“When we gathered at TASO (The AIDS Support Organisation) in Kampala, Uganda, I heard many similarly sad stories from others and their families. TASO provided a forum for us to share and have a sense of belonging as well as an opportunity to access medication. In 2002, Bono, Jamie and other activists visited and heard my story. They were so moved and angered they encouraged me to join their team as they campaigned across the “Heart of America” for increased funding for the fight against AIDS.”

“It’s amazing and beautiful that good people across America, Europe and the world listened to stories like mine, and this brought to life the awful facts of our struggle. Now more than half the people in the world who need the lifesaving drugs have them, thanks to people like you who listened and took action. Thank you! We must now build on that partnership to beat back these killer diseases and deliver health security for all.”

Funding the fight

So what now? One goal must be to dramatically increase funding for the fight. The average government spend per person on health in least developed countries is approximately US$31 a year. In contrast, the UK spends US$3,100 per person, and the USA US$8,000. This disparity is shocking, startling, and simply unacceptable. The amazing health workers fighting at the frontlines – the nurses and doctors in clinics across Africa – need more support. Backing these health heroes is not just the right thing to do, it’s the smart thing too. The global community has a real stake in their struggle – today, diseases can spread faster than ever before. By suppressing their spread in lower income countries, we are helping ensure health security for all.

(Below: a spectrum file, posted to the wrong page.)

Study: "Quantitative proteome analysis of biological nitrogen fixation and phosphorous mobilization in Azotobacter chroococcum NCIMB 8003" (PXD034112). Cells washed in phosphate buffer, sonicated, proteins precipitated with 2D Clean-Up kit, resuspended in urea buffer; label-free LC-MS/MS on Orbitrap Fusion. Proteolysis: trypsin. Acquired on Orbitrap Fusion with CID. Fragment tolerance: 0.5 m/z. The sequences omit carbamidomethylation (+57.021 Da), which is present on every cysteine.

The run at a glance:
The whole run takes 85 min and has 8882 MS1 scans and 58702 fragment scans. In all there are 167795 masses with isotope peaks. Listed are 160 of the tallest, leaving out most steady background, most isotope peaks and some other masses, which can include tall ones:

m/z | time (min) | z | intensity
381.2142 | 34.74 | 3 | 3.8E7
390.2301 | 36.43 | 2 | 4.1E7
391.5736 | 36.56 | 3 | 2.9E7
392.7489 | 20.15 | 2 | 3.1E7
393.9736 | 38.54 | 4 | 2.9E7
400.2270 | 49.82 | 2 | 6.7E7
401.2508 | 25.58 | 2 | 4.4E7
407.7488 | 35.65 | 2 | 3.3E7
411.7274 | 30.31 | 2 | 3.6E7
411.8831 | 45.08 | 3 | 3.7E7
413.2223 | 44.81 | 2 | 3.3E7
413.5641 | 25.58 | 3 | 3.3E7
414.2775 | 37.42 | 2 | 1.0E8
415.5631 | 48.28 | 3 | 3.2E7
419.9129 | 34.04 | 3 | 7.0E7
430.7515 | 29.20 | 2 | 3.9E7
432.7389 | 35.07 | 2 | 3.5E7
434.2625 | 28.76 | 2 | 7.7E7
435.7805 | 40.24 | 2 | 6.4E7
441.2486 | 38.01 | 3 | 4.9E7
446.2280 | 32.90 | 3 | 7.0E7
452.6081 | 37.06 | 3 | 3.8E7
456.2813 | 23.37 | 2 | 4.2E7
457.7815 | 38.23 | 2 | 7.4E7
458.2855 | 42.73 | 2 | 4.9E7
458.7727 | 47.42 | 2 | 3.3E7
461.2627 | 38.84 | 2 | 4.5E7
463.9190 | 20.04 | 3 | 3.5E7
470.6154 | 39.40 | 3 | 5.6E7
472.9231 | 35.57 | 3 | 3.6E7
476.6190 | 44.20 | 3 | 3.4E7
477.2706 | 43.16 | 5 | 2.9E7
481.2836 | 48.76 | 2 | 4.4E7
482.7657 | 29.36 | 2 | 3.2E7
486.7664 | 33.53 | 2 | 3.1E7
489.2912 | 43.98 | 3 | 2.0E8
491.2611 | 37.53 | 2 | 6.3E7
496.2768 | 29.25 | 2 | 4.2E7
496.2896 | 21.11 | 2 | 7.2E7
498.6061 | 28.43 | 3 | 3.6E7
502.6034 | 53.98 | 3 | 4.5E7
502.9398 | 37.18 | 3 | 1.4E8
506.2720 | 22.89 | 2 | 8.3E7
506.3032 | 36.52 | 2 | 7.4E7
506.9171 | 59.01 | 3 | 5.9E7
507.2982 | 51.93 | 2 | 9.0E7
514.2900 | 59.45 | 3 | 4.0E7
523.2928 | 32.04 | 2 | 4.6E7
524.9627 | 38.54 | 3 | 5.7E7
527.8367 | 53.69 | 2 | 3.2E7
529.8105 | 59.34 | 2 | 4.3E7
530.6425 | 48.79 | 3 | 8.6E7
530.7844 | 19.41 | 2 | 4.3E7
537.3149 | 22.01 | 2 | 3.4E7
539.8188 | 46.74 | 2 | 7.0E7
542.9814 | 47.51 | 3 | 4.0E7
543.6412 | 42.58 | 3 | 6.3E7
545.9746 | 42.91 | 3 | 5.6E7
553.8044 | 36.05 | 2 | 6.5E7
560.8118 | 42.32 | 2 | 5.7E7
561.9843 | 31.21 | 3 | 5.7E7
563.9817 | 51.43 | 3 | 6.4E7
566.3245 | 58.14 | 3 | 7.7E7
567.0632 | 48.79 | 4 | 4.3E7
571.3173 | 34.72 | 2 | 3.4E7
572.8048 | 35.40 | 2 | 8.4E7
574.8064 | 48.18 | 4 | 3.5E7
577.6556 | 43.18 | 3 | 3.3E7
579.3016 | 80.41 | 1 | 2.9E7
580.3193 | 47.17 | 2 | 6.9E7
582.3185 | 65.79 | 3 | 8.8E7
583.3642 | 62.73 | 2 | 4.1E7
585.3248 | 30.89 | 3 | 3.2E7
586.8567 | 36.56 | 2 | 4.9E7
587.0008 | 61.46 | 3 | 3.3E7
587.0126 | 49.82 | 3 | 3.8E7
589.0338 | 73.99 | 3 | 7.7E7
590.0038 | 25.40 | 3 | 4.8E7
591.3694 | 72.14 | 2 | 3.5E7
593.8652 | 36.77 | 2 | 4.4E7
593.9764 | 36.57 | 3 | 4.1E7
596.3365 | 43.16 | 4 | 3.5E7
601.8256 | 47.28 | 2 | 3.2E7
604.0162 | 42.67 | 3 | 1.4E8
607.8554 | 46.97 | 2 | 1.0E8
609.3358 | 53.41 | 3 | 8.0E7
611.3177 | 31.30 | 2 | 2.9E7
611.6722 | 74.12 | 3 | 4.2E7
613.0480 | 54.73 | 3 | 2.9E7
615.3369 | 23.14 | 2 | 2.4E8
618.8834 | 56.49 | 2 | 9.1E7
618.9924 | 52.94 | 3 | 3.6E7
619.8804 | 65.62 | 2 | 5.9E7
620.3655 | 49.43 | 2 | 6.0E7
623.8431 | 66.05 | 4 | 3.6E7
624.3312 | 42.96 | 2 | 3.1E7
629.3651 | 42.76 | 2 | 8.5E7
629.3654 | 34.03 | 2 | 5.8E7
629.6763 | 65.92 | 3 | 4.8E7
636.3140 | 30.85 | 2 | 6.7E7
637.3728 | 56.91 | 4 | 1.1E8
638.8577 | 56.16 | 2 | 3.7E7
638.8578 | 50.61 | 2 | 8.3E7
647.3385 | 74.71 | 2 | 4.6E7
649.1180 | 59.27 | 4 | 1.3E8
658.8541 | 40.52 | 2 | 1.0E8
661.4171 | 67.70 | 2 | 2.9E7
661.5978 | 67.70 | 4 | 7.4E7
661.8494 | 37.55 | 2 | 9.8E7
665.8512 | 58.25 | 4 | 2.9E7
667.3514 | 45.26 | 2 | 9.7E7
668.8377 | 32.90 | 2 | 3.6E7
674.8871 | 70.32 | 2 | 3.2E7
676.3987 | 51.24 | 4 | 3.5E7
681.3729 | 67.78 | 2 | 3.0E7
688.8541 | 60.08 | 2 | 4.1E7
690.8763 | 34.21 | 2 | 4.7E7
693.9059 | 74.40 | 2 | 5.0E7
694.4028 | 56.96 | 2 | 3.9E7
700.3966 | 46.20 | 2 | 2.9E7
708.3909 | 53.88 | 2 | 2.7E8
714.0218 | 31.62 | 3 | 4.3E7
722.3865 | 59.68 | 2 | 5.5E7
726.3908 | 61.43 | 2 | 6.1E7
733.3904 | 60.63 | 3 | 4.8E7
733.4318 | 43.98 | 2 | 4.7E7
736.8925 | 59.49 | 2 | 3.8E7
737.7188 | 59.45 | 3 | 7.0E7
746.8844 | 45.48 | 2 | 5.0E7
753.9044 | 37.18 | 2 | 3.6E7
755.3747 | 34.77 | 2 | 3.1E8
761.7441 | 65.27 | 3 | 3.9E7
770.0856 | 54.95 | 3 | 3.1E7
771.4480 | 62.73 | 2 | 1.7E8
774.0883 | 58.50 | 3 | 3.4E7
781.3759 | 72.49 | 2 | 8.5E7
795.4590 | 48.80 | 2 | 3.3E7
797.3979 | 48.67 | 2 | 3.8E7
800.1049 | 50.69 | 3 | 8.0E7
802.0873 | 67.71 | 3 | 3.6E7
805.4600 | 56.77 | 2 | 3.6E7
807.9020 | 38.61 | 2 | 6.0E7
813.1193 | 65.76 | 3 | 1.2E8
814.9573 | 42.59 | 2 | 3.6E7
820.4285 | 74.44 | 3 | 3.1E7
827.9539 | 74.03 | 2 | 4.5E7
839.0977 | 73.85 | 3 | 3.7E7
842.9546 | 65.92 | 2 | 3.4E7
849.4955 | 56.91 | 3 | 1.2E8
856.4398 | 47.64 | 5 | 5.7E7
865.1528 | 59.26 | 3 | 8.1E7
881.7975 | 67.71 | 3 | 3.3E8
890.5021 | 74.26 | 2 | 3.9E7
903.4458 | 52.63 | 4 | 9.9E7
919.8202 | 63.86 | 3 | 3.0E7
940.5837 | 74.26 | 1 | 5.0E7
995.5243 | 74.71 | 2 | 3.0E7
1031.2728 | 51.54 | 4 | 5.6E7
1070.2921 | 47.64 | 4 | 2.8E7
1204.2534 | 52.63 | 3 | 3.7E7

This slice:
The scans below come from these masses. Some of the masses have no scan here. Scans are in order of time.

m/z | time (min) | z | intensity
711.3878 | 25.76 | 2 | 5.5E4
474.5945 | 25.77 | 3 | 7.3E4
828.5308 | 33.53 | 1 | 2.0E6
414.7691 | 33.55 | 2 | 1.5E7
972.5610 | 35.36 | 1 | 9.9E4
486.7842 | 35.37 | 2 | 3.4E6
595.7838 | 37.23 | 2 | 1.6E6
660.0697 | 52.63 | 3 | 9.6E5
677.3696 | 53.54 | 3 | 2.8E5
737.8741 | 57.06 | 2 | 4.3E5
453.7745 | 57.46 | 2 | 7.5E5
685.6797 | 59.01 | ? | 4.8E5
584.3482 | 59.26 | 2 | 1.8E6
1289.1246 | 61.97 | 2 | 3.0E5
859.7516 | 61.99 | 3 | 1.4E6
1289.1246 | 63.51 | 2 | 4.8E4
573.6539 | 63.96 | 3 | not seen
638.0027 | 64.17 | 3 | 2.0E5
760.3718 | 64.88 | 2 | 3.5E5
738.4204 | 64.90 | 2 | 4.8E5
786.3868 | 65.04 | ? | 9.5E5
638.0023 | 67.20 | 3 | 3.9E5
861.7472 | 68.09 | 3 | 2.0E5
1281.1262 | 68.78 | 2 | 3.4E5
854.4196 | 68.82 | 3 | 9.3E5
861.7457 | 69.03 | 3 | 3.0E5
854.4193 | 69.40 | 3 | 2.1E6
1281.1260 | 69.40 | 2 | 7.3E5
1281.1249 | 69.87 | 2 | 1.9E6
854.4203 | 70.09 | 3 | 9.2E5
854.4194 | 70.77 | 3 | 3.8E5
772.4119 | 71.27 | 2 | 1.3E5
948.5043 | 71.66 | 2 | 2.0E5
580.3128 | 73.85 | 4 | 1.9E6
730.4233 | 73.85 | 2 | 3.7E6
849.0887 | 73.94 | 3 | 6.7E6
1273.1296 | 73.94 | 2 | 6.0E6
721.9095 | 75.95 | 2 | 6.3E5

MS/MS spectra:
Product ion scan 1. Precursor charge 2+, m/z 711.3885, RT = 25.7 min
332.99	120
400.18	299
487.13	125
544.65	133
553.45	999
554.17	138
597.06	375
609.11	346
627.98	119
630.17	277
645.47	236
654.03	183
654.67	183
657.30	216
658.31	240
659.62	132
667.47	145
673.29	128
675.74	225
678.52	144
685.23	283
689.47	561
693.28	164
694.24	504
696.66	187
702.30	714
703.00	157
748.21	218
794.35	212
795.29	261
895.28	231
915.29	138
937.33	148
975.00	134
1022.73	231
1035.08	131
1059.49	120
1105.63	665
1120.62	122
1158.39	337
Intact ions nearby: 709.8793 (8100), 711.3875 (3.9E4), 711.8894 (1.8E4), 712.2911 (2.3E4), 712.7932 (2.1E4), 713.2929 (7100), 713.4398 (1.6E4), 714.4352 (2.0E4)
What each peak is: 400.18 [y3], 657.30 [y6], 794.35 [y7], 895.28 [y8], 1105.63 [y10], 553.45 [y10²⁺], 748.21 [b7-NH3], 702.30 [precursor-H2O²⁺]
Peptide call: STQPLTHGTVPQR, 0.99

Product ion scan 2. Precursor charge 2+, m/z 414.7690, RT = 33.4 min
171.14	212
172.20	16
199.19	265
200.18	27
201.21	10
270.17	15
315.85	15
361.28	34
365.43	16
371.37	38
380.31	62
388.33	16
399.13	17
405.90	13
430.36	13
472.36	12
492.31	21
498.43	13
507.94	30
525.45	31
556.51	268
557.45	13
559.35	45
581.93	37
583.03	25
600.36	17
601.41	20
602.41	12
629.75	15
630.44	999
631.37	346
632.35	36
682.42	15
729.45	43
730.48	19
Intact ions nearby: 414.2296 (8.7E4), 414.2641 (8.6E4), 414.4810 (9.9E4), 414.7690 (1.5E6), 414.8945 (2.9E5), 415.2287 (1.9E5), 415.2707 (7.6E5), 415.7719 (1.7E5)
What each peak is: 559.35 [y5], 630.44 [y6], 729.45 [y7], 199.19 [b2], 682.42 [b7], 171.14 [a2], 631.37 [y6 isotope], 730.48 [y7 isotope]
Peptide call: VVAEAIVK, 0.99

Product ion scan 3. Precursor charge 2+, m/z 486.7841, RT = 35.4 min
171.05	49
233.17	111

First and foremost developing countries need to increase their domestic funding for health. At a recent African Union Summit, leaders made more great promises to fund health. These commitments must now be delivered, and underpinned by the latest data and digital innovations. Only then will citizens, partners and patients become empowered citizens – able to track, through open budgets and open contracts, whether funds were really invested, and money and medicines provided.

International partners must also step up the fight, especially for the poorest countries. Two excellent mechanisms to help raise and invest resources are Gavi, the Vaccine Alliance and the Global Fund to Fight AIDS, TB and Malaria.

Since we started campaigning together against the AIDS emergency and for the creation of the Global Fund, this multi-party mechanism has helped save over 27 million lives. To continue this lifesaving work, the Global Fund now needs a minimum of US$14 billion at its Replenishment Conference in Lyon, France this October. This US$14 billion – and the domestic investments it helps catalyse – would help reduce deaths from these diseases from about 7,000 to 3,500 each day, and reduce infections amongst adolescent girls and young women from about 1,000 to under 400 each day. These figures are approximations because the data quality when it comes to facts about the most marginalised women and girls, is not yet good enough. Such a scale of reduction would, however, help drive a clear trajectory towards near zero new infections and deaths by 2030 – one of the key Global Goals for Sustainable Development.

The Global Fund is an innovative, accountable partnership critical in achieving these Goals. It has now hit a scale where full funding will help save 16 million lives over the next 3 years. Ireland has already committed to increase its funding by at least 50%. We now need similar leadership from the French hosts, Germany, UK, USA and all other countries with a smart conscience.

What we don’t understand is how miserly or short-sighted certain wealthy countries must be, that it has not occurred to them to invest any money in this fight. Take wealthy nations like Austria or Finland – why do these nations currently give nothing at all? We hope that citizens of these countries would be ashamed if they knew – and would demand their governments not embarrass them like this.